Apple Trees update 2020

You may remember we sprouted some apple seeds in 2014 …

And they grew and grew and grew 😀

and grew 😀

And look at them now! (6ft gardener included for scale)

This one is the tallest and would be much taller but we cut it back each winter to keep it manageable.


This one is the most flourishing because it hasn’t suffered with aphids like the others have.


This one is making a comeback after ant and aphid infestations, I’ll tell you why in a minute.


And this little fella has struggled from the get-go but he’s hanging in there thanks to …

Yay!  The ladybirds have arrived!  And now there’s not an aphid to be seen! 😀

Our apple trees are over six years old – how time flies!

Maybe in another four we’ll get some apples 😀

Have a great day!


Only insects

For the story so far click here 🙂

Reflecto Girl #7 continues from last week:

To be continued.  Watch this space! 😀

[For earlier Reflecto Girl episodes click here]


This comic is made with Comic Life by Plasq

vegan, vegan children, vegan comics, vegan children’s story, vegetarian, veggie kids, vegan superhero, animal rights, comics, vegan fiction, juvenile fiction, children’s story, animals, insects, bees,

Big Grasshopper

Big Grasshopper

On the baby apple tree,

I wonder what you’re thinking

While you calmly look at me.


Photographs by Ralf Kunze and Cocoparisienne of Pixabay


animals, nature, insects, grasshopper, garden, vegan, photography, poem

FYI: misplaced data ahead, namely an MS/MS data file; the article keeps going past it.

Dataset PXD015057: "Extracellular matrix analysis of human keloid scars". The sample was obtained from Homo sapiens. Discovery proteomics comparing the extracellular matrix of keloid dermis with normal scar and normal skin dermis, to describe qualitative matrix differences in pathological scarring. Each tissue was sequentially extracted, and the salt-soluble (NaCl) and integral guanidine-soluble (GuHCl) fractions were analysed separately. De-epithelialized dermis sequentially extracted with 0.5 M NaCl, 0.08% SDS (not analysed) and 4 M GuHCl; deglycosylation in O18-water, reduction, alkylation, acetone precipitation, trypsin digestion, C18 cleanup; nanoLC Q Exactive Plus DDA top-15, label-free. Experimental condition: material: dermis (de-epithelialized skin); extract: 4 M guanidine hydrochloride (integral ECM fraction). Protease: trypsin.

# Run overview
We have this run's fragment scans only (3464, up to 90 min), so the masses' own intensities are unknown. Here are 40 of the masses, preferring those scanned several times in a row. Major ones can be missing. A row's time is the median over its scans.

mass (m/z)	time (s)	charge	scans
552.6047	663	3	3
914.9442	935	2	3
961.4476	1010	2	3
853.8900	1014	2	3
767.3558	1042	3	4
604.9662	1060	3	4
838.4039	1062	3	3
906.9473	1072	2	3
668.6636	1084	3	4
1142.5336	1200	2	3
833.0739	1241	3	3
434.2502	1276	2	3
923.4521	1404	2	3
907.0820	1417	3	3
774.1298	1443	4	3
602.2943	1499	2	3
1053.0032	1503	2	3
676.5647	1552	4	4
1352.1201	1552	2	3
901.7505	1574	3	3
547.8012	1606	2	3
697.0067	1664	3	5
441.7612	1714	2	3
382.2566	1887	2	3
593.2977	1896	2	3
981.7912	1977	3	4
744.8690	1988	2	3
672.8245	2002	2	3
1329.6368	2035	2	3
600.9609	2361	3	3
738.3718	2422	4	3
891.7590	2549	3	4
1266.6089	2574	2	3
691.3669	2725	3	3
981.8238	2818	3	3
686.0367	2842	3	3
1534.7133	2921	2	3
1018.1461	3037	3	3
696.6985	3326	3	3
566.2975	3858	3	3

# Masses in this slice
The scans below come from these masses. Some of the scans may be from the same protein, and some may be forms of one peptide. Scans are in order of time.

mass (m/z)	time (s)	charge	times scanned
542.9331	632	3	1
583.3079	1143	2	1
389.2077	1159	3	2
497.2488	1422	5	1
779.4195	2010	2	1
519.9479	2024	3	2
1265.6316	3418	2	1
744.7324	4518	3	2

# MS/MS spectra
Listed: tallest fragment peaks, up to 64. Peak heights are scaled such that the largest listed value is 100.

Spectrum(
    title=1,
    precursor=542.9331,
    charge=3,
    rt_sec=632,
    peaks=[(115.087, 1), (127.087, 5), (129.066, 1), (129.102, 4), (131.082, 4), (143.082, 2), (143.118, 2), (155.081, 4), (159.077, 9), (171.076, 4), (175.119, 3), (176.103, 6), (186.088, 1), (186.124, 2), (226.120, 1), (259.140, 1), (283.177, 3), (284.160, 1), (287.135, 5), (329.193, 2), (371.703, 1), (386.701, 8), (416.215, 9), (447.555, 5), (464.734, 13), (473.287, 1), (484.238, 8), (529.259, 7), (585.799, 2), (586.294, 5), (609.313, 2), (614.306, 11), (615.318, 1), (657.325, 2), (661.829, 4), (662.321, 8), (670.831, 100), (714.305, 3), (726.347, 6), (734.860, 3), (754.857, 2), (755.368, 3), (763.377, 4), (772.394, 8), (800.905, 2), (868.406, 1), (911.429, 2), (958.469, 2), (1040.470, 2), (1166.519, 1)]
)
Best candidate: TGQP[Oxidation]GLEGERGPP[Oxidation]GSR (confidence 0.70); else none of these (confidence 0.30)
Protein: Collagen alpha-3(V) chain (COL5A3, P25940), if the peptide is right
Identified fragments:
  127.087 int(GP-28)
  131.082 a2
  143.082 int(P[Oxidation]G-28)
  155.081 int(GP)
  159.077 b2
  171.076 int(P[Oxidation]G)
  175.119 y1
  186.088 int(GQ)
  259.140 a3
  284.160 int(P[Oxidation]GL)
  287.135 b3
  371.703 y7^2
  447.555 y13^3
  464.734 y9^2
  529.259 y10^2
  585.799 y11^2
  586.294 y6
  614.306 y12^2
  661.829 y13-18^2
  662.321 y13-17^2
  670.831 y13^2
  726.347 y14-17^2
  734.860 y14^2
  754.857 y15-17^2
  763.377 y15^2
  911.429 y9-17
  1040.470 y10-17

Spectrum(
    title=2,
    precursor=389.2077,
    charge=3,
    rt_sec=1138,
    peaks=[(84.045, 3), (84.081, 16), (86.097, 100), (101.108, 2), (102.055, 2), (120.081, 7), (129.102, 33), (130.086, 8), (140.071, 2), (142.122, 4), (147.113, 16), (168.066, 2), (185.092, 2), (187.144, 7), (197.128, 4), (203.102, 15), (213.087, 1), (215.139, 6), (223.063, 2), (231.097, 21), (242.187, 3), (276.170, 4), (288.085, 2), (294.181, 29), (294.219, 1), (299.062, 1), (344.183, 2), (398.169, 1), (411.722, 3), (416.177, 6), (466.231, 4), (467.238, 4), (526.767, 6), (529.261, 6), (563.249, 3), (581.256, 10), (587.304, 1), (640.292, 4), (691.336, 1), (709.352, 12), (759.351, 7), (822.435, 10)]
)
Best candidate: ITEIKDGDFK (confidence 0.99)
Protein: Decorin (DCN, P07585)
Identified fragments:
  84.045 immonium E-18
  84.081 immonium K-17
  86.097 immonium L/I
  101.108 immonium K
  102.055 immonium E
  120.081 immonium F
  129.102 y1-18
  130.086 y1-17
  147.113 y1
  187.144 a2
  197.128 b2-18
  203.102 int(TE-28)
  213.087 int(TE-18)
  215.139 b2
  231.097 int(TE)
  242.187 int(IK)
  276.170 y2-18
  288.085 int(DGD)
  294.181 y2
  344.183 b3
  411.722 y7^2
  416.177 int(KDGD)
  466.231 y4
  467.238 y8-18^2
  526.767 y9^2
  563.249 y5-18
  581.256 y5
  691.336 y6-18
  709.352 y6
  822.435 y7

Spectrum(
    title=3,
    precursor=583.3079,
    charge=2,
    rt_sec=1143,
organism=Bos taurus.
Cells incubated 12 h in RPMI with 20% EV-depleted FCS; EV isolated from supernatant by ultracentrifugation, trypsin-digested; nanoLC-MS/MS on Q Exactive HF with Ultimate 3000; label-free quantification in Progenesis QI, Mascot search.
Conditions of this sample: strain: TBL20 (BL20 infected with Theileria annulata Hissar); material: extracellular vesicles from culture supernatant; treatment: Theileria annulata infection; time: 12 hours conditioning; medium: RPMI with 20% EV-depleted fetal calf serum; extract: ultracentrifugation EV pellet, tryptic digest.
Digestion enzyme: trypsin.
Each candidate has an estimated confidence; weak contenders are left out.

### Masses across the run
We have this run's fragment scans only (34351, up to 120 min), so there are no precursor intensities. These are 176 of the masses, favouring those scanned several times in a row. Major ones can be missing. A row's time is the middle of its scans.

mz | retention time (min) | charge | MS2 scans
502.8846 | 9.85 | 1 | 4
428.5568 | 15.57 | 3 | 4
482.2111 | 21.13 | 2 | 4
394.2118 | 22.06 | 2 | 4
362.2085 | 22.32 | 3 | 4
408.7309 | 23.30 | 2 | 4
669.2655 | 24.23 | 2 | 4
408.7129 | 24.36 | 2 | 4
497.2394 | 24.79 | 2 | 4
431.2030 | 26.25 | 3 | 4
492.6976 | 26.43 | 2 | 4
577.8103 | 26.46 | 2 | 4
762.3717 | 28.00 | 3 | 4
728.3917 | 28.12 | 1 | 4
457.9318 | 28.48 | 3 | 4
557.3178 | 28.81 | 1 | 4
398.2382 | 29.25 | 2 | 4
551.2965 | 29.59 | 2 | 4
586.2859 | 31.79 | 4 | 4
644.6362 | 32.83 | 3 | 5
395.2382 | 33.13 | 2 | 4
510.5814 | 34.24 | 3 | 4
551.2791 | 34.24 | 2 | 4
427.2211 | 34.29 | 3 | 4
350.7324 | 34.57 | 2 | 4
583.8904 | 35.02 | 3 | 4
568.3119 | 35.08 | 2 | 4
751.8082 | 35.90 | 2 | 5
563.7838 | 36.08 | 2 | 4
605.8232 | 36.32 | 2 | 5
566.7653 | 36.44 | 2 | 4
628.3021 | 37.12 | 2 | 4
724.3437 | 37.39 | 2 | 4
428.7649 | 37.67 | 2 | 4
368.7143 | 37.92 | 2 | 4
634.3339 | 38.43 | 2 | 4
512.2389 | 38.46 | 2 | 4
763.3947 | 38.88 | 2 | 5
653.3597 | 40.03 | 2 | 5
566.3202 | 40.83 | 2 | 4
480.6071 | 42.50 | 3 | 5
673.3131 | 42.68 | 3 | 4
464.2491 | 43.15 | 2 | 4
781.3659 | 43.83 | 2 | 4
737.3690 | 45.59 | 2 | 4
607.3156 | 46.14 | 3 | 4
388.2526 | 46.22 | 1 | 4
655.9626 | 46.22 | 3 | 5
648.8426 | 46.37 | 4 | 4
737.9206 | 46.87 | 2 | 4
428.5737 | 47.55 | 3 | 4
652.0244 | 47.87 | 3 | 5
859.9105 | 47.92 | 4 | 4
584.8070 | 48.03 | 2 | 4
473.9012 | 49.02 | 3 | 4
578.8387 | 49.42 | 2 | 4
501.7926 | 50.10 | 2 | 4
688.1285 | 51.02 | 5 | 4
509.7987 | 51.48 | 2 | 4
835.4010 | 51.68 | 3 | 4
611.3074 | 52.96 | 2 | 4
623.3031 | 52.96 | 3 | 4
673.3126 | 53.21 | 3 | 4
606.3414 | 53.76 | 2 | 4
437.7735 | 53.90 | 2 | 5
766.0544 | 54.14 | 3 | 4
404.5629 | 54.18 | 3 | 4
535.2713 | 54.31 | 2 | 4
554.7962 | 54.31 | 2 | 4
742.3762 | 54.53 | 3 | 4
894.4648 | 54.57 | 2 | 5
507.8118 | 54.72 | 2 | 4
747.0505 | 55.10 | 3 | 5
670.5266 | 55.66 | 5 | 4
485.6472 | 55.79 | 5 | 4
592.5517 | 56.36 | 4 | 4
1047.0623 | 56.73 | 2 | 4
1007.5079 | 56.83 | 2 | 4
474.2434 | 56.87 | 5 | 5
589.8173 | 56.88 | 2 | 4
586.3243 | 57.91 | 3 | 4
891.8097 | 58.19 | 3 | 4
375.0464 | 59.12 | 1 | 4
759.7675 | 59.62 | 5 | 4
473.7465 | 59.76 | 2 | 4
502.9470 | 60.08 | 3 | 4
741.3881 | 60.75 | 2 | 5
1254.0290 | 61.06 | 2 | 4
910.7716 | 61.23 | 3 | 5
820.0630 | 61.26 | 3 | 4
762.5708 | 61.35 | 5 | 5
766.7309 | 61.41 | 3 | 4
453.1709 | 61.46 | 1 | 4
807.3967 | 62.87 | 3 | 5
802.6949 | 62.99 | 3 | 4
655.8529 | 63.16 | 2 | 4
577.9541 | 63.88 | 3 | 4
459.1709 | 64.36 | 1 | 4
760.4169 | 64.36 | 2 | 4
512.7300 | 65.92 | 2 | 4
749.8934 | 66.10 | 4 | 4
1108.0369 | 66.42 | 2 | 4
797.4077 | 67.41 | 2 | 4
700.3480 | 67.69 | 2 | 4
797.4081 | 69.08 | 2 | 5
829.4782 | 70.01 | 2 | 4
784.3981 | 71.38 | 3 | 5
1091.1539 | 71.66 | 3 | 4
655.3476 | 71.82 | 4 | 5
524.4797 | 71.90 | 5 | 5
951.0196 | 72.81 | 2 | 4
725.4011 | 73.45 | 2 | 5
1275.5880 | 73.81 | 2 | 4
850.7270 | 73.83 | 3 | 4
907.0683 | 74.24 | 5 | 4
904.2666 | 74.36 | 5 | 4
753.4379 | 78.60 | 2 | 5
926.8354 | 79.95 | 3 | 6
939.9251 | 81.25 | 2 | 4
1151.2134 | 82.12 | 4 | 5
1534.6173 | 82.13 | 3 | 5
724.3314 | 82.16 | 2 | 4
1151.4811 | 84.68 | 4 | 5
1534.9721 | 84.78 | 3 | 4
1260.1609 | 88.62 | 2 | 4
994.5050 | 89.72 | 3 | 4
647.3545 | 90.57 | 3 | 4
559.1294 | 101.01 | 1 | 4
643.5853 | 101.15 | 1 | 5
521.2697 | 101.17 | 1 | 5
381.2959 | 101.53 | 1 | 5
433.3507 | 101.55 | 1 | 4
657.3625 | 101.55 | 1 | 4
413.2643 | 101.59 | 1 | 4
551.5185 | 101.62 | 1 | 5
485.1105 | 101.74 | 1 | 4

B is for Bee

b is for bee

Compiling the vegan dictionary is taking a long time and I won’t be able to complete a letter in one day as I naïvely first thought.  I have only just finished Bb so won’t be able to share any C words until at least tomorrow 🙂  In the meantime, Miranda thought it might be a good idea to post an excerpt of Bb – so here it is:

Bee    noun

Oxford Dictionary definition:  Four-winged stinging insect, collecting nectar and pollen and producing honey and wax.

Our definition:  There are lots of different types of bee in the UK, around 250 species – 24 species of bumble bee, 225 species of solitary bee and just one species of honey bee.  Honey bees will live through the winter, eating and working all winter long, which of course requires a large store of food – hence the honey they’ve worked hard for all summer.  With Bumble bees however, the new queens, after mating, find somewhere to hibernate and the rest of the colony dies off.  While hibernating she does not need to eat so there are no honey stores.  In the spring when she has to work hard, she makes a small pot of honey for herself.    Solitary bees typically produce neither honey nor wax.  They are important pollinators as the females, who are all fertile, build their own nests and take care of their own young so pollen is gathered for provisioning the nest with food for their brood.  Bees gathering nectar (eg honey bees) may accomplish pollination, but bees that are deliberately gathering pollen (eg solitary orchard mason bees) are more efficient pollinators.  There are also 500 species of stingless bee

Save the Bees!

bee on flower

Save the Bees!

Bees don’t just make honey, they are vital to life on earth, every year pollinating 90% of plants and crops and without immediate action, many of our favourite fruits, vegetables, and nuts could vanish from our shelves.

Recent years have seen a massive decline in bee populations around the world and some bee species are already extinct! A key EU agency is saying that toxic pesticides called neonicotinoids could be responsible for the bee deaths. The EU has banned three of these bee-killers, but giant chemical producers like Bayer and Syngenta continue to export their poison across the world.

Bumble Bee

Bumble Bee

Let’s get people power to counter the powerful pesticide lobby and save bees from extinction. Please sign the urgent petition to leaders around the world, and then share it as wide as you can.

Thank you 😉